In it are two large islands called Britannia. But modern scholarly consensus ascribes De Mundo not to Aristotle but to Pseudo-Aristotle, i.e. it was written in the Graeco-Roman period or afterwards. The word Albion or insula Albionum has two possible origins, it either derives from a cognate of the Latin albus meaning white, a reference to the white cliffs of Dover or from the phrase the "island of the Albiones" in the now lost Massaliote Periplus, attested through Avienus' Ora Maritima to which the former served as a source. Albion is now applied to England in a more poetic capacity. Another romantic name for England is Loegria, related to the Welsh word for England and made popular by its use in Arthurian legend; the earliest known evidence of human presence in the area now known as England was that of Homo antecessor, dating to approximate
The United Kingdom the United Kingdom of Great Britain and Northern Ireland, sometimes referred to as Britain, is a sovereign country located off the north-western coast of the European mainland. The United Kingdom includes the island of Great Britain, the north-eastern part of the island of Ireland, many smaller islands. Northern Ireland is the only part of the United Kingdom that shares a land border with another sovereign state, the Republic of Ireland. Apart from this land border, the United Kingdom is surrounded by the Atlantic Ocean, with the North Sea to the east, the English Channel to the south and the Celtic Sea to the south-west, giving it the 12th-longest coastline in the world; the Irish Sea lies between Great Ireland. With an area of 242,500 square kilometres, the United Kingdom is the 78th-largest sovereign state in the world, it is the 22nd-most populous country, with an estimated 66.0 million inhabitants in 2017. The UK is constitutional monarchy; the current monarch is Queen Elizabeth II, who has reigned since 1952, making her the longest-serving current head of state.
The United Kingdom's capital and largest city is London, a global city and financial centre with an urban area population of 10.3 million. Other major urban areas in the UK include Greater Manchester, the West Midlands and West Yorkshire conurbations, Greater Glasgow and the Liverpool Built-up Area; the United Kingdom consists of four constituent countries: England, Scotland and Northern Ireland. Their capitals are London, Edinburgh and Belfast, respectively. Apart from England, the countries have their own devolved governments, each with varying powers, but such power is delegated by the Parliament of the United Kingdom, which may enact laws unilaterally altering or abolishing devolution; the nearby Isle of Man, Bailiwick of Guernsey and Bailiwick of Jersey are not part of the UK, being Crown dependencies with the British Government responsible for defence and international representation. The medieval conquest and subsequent annexation of Wales by the Kingdom of England, followed by the union between England and Scotland in 1707 to form the Kingdom of Great Britain, the union in 1801 of Great Britain with the Kingdom of Ireland created the United Kingdom of Great Britain and Ireland.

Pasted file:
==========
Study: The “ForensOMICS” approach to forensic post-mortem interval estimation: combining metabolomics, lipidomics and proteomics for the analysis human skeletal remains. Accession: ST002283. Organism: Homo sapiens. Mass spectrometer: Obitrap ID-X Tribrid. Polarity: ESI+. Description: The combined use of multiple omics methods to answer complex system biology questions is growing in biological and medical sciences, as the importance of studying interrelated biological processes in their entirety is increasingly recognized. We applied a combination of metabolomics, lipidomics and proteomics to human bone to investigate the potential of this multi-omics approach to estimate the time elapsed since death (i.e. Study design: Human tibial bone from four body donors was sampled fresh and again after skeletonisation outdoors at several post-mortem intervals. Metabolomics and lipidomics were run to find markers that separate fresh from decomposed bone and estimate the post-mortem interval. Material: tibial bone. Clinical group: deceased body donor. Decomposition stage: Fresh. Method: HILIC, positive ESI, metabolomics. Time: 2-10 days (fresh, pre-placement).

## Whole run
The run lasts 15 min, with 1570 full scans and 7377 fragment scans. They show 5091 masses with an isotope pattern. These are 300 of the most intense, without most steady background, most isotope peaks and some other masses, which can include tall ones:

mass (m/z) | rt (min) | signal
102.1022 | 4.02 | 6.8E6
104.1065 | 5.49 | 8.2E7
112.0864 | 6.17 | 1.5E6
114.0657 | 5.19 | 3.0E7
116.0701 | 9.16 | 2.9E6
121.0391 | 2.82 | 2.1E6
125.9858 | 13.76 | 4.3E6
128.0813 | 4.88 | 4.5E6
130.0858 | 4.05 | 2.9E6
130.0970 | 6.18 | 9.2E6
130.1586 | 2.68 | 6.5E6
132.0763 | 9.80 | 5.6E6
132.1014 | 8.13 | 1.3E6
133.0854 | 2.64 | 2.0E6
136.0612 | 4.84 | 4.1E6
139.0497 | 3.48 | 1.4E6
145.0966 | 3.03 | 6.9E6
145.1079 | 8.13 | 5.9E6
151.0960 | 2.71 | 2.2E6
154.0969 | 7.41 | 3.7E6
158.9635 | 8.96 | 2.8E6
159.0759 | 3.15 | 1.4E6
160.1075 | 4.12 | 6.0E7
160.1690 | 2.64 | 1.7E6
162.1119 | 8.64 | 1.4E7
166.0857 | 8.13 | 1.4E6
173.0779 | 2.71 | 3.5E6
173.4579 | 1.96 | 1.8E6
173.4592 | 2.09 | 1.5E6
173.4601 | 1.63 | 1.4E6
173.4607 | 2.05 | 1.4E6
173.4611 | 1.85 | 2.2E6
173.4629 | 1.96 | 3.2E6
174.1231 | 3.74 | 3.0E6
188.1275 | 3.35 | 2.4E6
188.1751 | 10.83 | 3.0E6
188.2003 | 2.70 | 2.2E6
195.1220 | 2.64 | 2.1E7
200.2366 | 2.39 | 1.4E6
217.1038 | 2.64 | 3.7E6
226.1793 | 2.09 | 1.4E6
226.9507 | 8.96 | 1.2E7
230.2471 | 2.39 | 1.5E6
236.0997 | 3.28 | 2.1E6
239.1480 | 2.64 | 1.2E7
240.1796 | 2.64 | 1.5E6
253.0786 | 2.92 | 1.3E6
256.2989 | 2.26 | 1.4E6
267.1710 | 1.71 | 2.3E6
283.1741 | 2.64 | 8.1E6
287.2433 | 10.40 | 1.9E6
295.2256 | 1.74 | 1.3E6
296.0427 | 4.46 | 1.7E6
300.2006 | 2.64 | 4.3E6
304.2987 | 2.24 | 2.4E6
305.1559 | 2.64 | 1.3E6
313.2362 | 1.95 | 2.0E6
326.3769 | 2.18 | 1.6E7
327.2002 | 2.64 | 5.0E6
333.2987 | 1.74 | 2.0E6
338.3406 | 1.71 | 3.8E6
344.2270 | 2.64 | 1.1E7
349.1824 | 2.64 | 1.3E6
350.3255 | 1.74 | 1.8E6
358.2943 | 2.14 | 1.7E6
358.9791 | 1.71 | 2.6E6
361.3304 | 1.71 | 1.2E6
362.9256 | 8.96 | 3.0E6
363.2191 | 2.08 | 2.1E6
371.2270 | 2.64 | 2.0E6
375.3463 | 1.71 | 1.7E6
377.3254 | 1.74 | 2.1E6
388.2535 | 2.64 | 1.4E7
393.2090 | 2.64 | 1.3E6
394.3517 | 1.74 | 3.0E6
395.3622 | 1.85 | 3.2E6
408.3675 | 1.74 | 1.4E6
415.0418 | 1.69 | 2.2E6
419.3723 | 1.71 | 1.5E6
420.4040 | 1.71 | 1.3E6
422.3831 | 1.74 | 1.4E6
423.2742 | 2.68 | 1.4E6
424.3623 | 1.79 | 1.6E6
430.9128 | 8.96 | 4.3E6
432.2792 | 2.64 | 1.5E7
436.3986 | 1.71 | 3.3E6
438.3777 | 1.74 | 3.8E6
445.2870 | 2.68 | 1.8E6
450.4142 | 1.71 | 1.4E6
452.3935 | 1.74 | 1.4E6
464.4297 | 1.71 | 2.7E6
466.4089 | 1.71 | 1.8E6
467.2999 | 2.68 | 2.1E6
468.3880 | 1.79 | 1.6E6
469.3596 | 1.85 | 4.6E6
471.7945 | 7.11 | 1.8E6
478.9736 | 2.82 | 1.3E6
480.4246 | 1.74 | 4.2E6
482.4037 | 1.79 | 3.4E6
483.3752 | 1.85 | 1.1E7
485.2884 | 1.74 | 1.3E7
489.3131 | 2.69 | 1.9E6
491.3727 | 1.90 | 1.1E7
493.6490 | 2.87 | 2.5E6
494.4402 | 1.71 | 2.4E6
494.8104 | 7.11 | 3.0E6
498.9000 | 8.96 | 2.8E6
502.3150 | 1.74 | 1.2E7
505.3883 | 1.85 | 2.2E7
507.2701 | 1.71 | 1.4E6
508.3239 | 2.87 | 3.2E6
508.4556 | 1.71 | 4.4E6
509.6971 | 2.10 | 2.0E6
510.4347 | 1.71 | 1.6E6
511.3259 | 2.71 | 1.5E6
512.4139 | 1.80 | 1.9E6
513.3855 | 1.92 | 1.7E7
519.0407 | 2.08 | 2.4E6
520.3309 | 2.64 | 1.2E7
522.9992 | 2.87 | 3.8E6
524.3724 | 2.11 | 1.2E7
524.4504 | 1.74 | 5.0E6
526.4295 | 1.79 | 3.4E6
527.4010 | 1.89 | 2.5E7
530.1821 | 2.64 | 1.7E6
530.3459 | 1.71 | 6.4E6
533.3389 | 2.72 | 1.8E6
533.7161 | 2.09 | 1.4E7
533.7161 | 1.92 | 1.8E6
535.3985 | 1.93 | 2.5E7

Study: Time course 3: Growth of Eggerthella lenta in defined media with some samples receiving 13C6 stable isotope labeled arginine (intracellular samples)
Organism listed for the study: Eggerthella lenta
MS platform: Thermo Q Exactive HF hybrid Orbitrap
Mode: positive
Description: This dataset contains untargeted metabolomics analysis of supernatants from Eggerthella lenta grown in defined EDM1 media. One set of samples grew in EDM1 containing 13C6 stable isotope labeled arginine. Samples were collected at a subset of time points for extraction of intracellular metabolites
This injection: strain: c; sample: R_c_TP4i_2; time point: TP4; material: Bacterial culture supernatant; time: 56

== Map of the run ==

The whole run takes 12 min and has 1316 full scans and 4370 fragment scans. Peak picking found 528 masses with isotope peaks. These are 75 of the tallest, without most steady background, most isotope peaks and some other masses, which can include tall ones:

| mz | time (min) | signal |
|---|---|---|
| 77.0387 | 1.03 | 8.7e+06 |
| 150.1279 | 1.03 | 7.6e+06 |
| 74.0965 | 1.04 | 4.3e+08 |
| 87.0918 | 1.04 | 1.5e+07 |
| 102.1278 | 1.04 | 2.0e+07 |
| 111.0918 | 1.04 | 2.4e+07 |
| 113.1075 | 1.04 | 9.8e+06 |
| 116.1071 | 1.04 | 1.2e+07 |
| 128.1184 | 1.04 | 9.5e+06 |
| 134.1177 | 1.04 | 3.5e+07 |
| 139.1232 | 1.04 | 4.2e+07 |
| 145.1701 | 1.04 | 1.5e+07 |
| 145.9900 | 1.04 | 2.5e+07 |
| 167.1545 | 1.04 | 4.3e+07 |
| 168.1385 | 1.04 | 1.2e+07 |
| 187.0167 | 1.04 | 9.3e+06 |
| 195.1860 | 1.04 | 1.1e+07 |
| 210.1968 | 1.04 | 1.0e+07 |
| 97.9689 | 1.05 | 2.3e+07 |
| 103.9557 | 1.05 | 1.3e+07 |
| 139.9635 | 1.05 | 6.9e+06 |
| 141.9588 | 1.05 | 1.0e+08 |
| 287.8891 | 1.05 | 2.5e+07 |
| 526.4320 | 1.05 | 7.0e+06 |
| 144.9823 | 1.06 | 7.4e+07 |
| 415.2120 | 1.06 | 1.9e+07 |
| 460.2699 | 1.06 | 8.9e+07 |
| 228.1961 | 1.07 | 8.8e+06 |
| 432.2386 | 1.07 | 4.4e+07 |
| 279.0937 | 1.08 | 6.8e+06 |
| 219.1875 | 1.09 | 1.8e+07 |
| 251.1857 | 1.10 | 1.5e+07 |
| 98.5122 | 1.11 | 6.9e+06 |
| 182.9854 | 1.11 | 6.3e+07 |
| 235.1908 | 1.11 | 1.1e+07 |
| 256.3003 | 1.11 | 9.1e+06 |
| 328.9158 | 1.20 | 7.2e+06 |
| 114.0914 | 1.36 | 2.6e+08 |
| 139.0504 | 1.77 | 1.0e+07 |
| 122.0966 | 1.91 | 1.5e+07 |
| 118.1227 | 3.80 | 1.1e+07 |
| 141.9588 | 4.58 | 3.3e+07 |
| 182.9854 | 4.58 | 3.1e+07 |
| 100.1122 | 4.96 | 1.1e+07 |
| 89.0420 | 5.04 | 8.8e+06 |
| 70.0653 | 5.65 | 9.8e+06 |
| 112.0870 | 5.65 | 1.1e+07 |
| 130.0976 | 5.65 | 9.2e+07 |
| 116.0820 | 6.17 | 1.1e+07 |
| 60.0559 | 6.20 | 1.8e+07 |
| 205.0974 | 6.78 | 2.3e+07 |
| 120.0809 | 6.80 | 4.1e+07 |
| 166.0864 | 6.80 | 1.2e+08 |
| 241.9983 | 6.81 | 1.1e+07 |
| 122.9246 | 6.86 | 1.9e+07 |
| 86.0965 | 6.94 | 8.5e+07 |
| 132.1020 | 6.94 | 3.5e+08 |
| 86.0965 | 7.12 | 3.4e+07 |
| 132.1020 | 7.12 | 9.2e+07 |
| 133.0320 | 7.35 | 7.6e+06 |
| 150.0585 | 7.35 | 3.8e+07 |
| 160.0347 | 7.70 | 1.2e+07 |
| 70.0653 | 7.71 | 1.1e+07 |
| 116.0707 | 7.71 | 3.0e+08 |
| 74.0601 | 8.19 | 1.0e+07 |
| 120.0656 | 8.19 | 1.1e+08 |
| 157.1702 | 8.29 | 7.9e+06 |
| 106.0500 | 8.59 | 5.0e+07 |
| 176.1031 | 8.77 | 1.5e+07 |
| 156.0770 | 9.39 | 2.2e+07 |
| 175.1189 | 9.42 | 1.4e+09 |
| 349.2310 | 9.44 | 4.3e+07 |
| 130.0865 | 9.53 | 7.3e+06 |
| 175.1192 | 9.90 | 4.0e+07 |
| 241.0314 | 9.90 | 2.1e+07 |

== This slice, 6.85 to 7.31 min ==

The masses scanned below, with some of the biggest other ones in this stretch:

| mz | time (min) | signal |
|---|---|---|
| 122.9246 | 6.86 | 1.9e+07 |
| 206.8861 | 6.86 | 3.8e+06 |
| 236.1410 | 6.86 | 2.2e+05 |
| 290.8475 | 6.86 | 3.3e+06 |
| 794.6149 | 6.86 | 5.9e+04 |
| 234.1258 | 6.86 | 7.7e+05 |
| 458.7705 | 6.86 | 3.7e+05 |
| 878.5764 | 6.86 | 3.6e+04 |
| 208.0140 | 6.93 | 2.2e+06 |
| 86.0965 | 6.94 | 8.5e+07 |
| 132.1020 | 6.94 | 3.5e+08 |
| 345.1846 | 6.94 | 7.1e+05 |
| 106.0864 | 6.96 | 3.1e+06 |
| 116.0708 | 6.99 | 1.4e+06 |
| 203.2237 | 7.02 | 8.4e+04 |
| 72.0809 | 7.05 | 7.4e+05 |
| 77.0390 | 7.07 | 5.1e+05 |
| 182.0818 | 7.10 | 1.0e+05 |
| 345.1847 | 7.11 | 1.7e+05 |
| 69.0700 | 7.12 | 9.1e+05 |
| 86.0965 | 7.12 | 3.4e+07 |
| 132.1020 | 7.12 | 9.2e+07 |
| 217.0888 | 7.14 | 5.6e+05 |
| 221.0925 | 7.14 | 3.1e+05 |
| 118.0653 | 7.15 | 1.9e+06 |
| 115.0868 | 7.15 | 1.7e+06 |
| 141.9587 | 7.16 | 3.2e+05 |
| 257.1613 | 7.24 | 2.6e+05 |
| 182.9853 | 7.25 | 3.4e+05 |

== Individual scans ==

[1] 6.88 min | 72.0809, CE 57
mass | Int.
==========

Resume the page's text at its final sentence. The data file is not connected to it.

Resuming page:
Five-sixths of Ireland seceded from the UK in 1922, leaving the present formulation of the United Kingdom of Great Britain and Northern Ireland. There are fourteen British Overseas Territories, the remnants of the British Empire which, at its height in the 1920s, encompassed a quarter of the world's land mass and was the largest empire in history. British influence can be observed in the language and political systems of many of its former colonies; the United Kingdom is a developed country and has the world's fifth-largest economy by nominal GDP and ninth-largest economy by purchasing power parity. It has a high-income economy and has a high Human Development Index rating, ranking 14th in the world, it was the world's first industrialised country and the world's foremost power during the 19th and early 20th centuries. The UK remains a great power, with considerable economic, military and political influence internationally, it is sixth in military expenditure in the world. It has been a permanent member of the United Nations Security Council since its first session in 1946.